WHEREAS, wildfires on the slopes of Mauna Kea represent the most significant threat to palila and their habitat; and
WHEREAS, recent fires have resulted in the destruction of approximately two hundred fifty acres of palila critical habitat; and
WHEREAS, due to the threat of fire, the Board of Land and Natural Resources has proposed a fuel break expansion project on Mauna Kea, which will remove thirty-five acres of mature mamane, which is another example of costs resulting from the United States District Court’s mandate; and
WHEREAS, despite the best efforts over the last forty years, the population of palila continues to be critically endangered; and
WHEREAS, further investigations must be conducted to determine why current efforts have not resulted in recovery of the palila, and to identify new strategies to preserve this species; now, therefore,
BE IT RESOLVED by the House of Representatives of the Thirty-second Legislature of the State of Hawaii, Regular Session of 2023, the Senate concurring, that the Department of Land and Natural Resources provide updated statistics and facts relating to the decline of palila on Mauna Kea; and
BE IT FURTHER RESOLVED that the Department of Land and Natural Resources investigate factors resulting in the decline of palila for purposes of recommending updated strategies to preserve this species and updating the United States District Court’s sheep and goat eradication mandate; and
BE IT FURTHER RESOLVED that the Department of Land and Natural Resources is requested to submit a report of its findings and recommendations, including any proposed legislation, to the Legislature no later than twenty days prior to the convening of the Regular Session of 2024; and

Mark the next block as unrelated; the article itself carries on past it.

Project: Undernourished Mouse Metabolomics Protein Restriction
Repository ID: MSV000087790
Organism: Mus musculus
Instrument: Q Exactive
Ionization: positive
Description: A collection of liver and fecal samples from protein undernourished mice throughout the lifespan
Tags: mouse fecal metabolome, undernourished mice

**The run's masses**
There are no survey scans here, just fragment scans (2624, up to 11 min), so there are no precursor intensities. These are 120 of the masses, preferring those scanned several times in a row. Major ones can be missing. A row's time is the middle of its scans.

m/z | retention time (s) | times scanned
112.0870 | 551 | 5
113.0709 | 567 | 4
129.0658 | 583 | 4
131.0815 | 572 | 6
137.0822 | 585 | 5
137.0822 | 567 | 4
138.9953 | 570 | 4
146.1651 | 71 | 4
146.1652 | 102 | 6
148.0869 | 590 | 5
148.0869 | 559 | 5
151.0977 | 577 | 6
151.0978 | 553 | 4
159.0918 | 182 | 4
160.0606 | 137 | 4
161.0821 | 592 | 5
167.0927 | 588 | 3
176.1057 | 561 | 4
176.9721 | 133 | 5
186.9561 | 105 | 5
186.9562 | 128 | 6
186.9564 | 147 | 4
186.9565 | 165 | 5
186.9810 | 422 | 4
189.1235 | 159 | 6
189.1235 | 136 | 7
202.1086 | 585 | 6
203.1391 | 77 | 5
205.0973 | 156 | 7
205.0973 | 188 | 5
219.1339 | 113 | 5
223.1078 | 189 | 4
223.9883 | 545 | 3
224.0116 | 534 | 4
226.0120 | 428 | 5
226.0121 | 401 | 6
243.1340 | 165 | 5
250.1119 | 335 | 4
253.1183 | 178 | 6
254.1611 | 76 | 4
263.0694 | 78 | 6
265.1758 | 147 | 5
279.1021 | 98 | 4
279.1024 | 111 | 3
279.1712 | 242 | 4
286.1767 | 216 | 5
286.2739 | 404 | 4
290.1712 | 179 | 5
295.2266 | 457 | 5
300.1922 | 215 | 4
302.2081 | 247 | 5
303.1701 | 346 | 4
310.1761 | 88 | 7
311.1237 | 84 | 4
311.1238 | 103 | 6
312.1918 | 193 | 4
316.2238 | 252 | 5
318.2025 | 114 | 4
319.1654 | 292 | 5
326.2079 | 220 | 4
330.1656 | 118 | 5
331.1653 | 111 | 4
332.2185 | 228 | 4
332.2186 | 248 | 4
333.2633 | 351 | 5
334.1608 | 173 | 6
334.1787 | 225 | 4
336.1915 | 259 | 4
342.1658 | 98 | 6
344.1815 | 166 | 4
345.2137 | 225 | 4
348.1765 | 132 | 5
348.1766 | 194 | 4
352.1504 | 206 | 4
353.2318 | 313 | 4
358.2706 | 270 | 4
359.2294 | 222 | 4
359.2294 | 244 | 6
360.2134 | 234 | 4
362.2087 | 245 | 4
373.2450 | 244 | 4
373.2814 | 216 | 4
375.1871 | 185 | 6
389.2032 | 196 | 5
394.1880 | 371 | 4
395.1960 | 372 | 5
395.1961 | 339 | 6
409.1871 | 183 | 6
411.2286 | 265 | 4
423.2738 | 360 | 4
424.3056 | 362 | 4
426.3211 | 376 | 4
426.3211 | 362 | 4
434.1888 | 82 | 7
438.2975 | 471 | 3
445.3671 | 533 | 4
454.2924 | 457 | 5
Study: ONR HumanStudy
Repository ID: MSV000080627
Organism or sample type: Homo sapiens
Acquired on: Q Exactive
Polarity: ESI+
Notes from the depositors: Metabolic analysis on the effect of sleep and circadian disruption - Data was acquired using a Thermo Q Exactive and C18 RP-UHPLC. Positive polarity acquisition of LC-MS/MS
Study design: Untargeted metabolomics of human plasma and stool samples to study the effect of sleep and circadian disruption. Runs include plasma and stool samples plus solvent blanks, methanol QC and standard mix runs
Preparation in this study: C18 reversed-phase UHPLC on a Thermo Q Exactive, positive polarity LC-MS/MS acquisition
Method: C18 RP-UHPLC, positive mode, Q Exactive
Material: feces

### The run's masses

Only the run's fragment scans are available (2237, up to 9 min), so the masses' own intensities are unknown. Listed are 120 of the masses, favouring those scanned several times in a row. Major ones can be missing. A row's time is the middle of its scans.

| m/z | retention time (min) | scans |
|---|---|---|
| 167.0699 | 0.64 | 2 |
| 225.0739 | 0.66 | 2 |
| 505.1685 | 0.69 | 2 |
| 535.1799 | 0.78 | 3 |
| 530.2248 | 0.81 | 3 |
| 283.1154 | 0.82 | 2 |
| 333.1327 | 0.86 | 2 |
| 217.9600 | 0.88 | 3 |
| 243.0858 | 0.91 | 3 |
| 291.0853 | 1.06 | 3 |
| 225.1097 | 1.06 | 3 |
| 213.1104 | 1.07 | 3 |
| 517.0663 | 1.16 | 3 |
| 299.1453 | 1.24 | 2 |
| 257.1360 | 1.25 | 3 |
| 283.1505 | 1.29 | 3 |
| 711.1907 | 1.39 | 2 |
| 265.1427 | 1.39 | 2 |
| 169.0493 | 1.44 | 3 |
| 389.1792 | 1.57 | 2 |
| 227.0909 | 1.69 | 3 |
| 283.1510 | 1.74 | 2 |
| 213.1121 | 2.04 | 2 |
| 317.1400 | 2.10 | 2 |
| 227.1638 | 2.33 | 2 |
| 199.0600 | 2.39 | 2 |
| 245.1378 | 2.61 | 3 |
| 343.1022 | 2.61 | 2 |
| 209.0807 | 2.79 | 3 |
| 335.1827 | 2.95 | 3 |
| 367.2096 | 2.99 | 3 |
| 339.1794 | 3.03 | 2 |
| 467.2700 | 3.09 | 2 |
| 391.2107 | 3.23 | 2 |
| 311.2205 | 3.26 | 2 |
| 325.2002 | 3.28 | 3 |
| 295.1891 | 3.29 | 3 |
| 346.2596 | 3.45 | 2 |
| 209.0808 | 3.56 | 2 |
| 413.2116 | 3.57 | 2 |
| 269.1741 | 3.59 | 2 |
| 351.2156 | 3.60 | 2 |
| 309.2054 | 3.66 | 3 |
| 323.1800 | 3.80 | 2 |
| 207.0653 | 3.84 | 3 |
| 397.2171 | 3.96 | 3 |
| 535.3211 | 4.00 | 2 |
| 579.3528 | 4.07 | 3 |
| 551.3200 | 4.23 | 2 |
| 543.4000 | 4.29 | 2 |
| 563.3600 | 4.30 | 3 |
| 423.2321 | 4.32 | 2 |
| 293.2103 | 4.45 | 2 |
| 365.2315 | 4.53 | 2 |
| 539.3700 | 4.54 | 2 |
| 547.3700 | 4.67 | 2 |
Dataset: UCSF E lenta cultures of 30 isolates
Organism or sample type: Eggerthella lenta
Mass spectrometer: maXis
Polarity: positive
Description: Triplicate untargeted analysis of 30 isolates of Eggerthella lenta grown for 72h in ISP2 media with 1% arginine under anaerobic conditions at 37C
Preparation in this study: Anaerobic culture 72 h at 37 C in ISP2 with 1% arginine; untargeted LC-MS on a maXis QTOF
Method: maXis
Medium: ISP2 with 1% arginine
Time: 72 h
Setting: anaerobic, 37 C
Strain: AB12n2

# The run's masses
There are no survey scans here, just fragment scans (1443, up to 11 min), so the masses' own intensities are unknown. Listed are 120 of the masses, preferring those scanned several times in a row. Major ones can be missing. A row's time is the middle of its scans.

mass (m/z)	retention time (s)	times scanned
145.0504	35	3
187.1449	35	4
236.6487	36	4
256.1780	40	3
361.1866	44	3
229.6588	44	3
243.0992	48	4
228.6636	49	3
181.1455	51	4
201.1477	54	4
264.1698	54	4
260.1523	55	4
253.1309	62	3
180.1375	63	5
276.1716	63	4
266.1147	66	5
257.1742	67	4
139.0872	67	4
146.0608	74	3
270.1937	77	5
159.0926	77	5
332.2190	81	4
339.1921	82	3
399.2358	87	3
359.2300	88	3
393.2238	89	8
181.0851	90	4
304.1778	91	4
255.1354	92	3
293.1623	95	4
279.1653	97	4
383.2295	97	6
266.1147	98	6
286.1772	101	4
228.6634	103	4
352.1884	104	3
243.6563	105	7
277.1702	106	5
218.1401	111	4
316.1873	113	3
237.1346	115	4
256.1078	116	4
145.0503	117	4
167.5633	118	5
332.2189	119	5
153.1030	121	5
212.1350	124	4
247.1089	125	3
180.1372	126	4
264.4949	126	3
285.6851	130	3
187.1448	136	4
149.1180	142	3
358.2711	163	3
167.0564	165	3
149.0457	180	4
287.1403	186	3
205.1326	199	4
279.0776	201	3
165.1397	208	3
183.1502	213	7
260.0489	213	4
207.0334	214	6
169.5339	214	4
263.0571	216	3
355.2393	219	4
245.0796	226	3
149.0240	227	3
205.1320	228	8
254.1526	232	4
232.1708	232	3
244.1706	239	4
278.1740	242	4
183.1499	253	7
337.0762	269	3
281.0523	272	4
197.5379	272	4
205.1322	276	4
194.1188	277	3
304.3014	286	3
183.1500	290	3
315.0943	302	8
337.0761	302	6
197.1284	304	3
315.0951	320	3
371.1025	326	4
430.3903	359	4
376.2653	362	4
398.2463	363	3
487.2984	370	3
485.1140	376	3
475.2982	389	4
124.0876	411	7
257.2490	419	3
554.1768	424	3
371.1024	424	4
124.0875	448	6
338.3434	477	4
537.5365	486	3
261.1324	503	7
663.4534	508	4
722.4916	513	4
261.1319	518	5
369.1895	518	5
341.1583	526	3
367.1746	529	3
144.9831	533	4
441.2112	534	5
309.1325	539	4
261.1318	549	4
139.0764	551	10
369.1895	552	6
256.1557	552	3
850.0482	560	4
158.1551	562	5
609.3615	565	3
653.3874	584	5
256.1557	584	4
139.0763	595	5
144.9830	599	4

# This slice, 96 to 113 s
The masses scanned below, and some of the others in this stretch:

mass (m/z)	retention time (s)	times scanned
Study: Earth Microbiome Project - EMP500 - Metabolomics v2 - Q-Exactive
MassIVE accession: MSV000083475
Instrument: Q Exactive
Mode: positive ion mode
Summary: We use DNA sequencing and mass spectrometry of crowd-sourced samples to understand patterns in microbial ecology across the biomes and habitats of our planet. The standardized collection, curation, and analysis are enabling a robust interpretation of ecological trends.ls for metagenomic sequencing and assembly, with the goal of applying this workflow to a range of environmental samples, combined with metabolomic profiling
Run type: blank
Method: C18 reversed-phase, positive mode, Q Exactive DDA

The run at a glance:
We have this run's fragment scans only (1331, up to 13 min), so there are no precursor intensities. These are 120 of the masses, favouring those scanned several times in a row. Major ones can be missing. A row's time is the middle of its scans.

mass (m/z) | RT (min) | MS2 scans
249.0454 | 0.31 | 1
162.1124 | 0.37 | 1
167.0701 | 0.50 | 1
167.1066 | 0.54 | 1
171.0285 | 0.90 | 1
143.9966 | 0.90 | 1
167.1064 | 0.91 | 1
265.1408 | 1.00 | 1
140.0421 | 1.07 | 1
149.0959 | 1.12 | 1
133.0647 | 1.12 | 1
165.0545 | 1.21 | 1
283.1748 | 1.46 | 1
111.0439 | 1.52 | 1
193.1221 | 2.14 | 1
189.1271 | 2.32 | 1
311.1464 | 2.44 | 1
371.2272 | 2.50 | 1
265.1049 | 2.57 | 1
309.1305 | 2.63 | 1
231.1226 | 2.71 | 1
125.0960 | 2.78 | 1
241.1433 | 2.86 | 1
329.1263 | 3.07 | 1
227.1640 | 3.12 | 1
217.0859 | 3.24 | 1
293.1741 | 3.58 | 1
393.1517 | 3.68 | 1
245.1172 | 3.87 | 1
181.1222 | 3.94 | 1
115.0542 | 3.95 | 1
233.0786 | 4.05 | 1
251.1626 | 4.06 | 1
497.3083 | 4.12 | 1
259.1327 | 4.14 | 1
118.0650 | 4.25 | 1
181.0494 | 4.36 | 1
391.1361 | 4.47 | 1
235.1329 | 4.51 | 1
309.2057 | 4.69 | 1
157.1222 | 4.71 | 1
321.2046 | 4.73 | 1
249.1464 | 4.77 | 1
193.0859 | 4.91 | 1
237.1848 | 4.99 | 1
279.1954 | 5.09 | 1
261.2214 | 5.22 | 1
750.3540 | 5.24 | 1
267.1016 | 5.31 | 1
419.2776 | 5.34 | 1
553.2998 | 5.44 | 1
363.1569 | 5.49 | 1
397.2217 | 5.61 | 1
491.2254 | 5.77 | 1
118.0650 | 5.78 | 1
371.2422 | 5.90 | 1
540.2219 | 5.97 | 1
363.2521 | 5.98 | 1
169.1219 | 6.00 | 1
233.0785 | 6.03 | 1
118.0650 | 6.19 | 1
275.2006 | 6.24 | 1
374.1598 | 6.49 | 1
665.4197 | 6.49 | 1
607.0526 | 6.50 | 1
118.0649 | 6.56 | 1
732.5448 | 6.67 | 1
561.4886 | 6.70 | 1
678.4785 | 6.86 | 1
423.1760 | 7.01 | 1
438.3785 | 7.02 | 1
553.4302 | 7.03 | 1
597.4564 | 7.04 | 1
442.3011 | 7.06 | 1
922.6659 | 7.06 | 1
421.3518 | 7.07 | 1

BE IT FURTHER RESOLVED that a certified copy of this Concurrent Resolution be transmitted to the Chairperson of the Board of Land and Natural Resources.
From the testimony provided by the Hawaiʻi Department of Land and Natural Resources in support of the measure:
The following is a summary of current and planned efforts by the Department to monitor and manage palila. Annual palila population surveys are conducted by the Department and the Pacific Cooperative Studies Unit (PCSU), University of Hawaiʻi, and other partners. A recent report published by the Department, PCSU, and United States (U.S.) Geological Survey showed that palila continue to decline on Mauna Kea, with population estimates of 1,432, 1,312, and 678 in 2019, 2020, and 2021, respectively (Genz et al. 2022). The 2021 population estimate of 678 palila is the lowest estimate since annual surveys began in 1998. The Department began conducting quarterly palila population surveys in 2022 to more closely monitor the palila population, and funding is being sought to analyze the resulting data collected in 2022 and 2023.